What’s new in boost-histogram¶
Dropped support for Python 2 and 3.5; removed large numbers of workarounds.
Fully statically typed. API compatible with the final
0.x release for most
uses, except for subclassing; subclassing histogram components now uses Python
3 class keyword syntax to set families.
Subclassing Histogram changes¶
Backport fix for Mean/WeightedMean summing.
Backport fix for
Backport missing metadata from the repr’s.
family=on Histogram subclassing to make subclassing Histogram only possible in 1.x + 0.x code.
PlottableProtocol provides a way to plot in different libraries, and easy access to common quantities. This is expected to be the final release for Python 2, and mostly equivalent in API to 1.0.
Support for PlottableProtocol. You can now access
.variances()on all storages; used by plotting libraries.
.kinddescribes the Kind of the histogram (
.optionshas been renamed to
.traits, and a few more useful traits were added, like
.discrete. Most other portions of the Protocol were already present. #476
.rankon histograms (since 0.8). Use
Supports converting user histogram objects that provide a
view=Trueparameter must now be passed to get a View instead of a standard NumPy values arrray from
Pressing forward to 1.0.
If you are using
Axis.options, please transition to
includes all the old options, along with some new traits, and matches the
Updating pybind11 to 2.6.0. #443 Features:
Python 3.9 support
PyPy2 / PyPy3.6 / PyPy3.7 support
Warnings on latest AppleClang fixed
40% faster accumulator fills, simpler implementation
Segfaults when passing an object with a throwing repr fixed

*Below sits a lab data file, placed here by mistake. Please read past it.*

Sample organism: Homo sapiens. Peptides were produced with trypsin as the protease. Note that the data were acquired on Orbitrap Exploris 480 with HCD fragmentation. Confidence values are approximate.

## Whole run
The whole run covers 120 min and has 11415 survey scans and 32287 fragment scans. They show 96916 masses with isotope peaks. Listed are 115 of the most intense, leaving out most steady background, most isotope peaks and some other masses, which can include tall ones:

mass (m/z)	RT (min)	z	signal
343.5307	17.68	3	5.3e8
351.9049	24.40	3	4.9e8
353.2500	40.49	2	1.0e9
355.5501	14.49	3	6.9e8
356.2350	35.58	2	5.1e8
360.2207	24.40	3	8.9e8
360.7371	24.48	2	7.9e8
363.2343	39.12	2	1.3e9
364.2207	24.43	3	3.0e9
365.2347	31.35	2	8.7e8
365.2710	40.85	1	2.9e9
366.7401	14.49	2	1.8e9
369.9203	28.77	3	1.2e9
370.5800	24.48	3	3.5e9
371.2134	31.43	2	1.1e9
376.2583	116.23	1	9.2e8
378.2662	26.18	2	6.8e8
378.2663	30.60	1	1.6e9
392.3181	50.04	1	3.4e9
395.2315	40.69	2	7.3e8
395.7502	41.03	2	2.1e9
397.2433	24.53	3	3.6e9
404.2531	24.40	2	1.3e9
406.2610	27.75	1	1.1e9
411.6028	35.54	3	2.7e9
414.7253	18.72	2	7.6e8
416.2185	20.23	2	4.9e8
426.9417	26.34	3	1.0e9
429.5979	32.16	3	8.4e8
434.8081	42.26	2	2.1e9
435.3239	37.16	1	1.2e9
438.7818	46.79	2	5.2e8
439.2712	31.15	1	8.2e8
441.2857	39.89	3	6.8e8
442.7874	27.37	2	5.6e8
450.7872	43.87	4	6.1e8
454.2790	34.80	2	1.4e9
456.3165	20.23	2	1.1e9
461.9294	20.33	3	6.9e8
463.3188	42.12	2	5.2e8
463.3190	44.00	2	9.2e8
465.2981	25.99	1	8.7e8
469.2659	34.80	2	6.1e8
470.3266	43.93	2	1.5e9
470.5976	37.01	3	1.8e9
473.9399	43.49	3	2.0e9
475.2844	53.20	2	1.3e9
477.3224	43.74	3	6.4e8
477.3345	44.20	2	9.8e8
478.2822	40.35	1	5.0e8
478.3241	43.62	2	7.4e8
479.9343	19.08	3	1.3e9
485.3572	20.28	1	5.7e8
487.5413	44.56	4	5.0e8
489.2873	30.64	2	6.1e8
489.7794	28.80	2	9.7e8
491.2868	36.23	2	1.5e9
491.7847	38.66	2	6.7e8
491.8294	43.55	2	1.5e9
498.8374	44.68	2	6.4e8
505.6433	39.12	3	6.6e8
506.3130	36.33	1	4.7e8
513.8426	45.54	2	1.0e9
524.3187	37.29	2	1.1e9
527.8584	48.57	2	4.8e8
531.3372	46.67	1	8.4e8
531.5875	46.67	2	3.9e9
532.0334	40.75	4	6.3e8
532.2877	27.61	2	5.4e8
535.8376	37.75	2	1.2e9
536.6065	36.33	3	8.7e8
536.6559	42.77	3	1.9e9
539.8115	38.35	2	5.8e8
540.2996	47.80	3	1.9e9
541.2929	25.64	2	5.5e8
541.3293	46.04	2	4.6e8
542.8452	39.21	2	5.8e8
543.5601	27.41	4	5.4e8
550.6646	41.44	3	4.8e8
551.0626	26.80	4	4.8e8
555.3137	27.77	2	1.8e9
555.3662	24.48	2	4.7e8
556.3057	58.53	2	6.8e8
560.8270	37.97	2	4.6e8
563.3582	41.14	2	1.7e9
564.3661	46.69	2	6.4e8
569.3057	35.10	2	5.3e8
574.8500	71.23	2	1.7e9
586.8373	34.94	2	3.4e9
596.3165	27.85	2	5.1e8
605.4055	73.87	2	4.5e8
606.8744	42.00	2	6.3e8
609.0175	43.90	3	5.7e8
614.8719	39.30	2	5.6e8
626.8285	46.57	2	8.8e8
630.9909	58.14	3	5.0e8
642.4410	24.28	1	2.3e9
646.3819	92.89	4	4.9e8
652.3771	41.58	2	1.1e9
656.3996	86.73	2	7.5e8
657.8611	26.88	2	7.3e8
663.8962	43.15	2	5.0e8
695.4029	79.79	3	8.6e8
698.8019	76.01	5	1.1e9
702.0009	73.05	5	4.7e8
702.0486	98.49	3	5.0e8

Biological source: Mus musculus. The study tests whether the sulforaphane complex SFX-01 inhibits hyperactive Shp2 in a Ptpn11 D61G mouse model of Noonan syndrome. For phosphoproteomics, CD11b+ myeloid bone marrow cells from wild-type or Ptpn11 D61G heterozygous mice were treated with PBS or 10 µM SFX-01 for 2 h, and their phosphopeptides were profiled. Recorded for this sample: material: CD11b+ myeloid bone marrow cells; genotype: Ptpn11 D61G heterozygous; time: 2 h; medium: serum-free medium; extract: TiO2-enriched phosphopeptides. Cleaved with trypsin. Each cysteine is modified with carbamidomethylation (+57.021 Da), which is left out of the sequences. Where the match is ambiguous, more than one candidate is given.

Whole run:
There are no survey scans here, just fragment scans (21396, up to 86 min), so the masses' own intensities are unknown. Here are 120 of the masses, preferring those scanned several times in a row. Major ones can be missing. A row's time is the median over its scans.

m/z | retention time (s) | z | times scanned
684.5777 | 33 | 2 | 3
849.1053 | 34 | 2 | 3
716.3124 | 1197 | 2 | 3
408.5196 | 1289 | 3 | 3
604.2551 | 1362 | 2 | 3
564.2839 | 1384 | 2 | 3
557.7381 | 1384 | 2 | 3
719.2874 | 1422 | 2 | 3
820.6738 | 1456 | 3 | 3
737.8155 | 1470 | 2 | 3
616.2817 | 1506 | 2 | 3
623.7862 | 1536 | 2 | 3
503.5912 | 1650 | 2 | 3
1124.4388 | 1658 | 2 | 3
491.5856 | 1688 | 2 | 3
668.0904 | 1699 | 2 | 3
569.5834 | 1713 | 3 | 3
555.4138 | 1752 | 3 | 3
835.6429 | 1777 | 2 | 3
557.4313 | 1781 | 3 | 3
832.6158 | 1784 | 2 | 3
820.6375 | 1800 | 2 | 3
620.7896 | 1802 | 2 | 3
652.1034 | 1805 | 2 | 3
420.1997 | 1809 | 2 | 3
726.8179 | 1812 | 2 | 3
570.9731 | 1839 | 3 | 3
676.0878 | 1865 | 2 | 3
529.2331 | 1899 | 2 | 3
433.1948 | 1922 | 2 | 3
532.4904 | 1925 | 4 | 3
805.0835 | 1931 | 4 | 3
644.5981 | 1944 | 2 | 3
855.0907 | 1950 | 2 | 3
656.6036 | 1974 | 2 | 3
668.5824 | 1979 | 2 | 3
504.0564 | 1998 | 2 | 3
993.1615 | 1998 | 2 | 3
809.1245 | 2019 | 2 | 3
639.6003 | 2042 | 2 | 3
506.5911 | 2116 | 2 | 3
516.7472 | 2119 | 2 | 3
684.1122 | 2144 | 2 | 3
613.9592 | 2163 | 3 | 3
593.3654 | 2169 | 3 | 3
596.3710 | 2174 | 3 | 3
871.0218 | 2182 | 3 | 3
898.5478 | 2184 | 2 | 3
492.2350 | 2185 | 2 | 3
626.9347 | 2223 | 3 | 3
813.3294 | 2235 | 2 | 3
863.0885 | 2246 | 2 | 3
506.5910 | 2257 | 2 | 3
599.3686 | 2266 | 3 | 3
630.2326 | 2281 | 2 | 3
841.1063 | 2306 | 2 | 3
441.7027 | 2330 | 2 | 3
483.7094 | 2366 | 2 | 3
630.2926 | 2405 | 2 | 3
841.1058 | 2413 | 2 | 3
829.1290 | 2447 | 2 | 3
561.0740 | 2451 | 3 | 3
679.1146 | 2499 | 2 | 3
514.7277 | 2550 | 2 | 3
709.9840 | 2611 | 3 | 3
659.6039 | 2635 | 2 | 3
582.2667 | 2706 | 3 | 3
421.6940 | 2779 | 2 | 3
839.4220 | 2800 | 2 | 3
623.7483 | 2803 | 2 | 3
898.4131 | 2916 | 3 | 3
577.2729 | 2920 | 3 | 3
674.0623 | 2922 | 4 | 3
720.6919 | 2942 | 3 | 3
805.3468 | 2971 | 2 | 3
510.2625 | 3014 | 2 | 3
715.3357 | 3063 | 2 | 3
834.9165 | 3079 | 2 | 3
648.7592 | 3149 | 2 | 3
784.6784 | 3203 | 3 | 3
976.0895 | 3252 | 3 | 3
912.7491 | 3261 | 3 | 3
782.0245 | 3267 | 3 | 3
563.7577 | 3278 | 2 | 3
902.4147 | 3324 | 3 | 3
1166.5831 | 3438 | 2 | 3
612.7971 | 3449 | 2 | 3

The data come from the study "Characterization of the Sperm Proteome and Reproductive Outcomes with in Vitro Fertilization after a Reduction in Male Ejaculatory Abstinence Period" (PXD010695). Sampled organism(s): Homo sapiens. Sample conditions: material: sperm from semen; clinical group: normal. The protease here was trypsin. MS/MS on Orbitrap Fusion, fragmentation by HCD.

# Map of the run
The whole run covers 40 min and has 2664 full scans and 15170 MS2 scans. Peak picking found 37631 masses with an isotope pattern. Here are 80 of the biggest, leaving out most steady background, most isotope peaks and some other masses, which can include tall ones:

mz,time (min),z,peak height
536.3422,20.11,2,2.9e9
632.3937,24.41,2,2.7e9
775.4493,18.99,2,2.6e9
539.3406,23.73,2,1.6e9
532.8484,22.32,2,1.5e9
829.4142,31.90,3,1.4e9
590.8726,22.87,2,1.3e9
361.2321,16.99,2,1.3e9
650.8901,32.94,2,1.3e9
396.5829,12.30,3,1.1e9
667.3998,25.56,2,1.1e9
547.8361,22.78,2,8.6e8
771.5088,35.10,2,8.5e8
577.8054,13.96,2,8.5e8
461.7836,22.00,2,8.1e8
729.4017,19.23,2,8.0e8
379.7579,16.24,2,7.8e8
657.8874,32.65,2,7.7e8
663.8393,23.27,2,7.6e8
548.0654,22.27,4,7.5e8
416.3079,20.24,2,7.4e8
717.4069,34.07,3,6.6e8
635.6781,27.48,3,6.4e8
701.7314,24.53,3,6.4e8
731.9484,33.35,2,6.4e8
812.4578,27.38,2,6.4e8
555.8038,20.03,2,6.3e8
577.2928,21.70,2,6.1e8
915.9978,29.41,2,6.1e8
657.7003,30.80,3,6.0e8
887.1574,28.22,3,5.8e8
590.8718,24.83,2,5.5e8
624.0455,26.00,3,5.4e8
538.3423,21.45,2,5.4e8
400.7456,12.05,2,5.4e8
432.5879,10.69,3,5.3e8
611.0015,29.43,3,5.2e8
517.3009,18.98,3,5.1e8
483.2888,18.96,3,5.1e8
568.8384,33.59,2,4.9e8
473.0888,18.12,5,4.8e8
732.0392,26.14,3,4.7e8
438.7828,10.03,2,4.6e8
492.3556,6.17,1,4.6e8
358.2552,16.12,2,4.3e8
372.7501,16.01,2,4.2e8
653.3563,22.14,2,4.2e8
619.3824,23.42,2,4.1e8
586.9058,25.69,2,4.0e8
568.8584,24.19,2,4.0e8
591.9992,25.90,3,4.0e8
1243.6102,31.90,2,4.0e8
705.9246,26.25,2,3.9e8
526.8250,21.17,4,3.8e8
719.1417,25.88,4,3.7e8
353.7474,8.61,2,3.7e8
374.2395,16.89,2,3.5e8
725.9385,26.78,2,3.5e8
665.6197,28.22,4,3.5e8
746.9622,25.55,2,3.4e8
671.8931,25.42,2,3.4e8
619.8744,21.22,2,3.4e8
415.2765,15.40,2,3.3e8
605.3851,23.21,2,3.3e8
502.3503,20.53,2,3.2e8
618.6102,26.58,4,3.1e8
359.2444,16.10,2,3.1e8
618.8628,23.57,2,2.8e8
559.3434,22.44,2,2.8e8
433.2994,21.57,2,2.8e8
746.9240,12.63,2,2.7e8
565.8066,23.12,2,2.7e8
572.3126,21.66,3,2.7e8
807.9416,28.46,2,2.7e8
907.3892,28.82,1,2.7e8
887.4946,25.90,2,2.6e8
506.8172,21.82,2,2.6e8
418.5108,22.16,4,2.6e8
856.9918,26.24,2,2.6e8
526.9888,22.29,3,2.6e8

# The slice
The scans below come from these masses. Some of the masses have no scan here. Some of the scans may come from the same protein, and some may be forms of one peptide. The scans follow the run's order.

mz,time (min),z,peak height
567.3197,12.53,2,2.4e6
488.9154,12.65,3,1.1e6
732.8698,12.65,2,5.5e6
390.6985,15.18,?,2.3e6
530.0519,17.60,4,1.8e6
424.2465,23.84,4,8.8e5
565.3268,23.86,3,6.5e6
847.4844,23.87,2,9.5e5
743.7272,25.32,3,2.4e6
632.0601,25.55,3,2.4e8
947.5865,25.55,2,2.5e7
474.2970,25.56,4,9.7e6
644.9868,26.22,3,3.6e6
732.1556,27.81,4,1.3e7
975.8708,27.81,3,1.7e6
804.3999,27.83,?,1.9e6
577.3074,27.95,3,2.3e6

kwargs replaced older workarounds (partially at the moment)
Enhanced CMake support, finds conda and venv now, uses
Using setuptools support from pybind11 (previously vendored, so benefits have been available since 0.11.0)
Also cleans up SDists a bit. #467
A release focused on preparing for the upcoming Hist 2.0 release.
Quick fix for extra print statement in fill.
Several fixes were made, mostly related to Weight storage histograms from Uproot 4.
This version was released during PyHEP 2020. Several improvements were made to usability when plotting and indexing.
AxesTuple array now support operations via ArrayTuple #414
bh.rebinwithout slice #424
Nicer error messages in some cases #415
Made a few properties hidden for accumulators that were not public #418
Boolean now supports reduction, faster compile #422
AxesTuple now available publicly for subprojects #419
This version was released just before PyHEP 2020. Several important fixes were made, along with a few new features to better support downstream projects.
This version was released just before SciPy 2020 and Boost 1.74. Highlights include better accumulator views, simpler summing, better NumPy and Pandas compatibility, and sums on growing axes. Lots of backend work, including a new wheel building system, internal changes and better reliance on Boost.Histogram’s C++ tools for actions like cropping.
Weighted histogram cells can now be assigned directly from iterables #375
Weighted views can be summed and added #368
Sum is now identical to the built-in sum function #365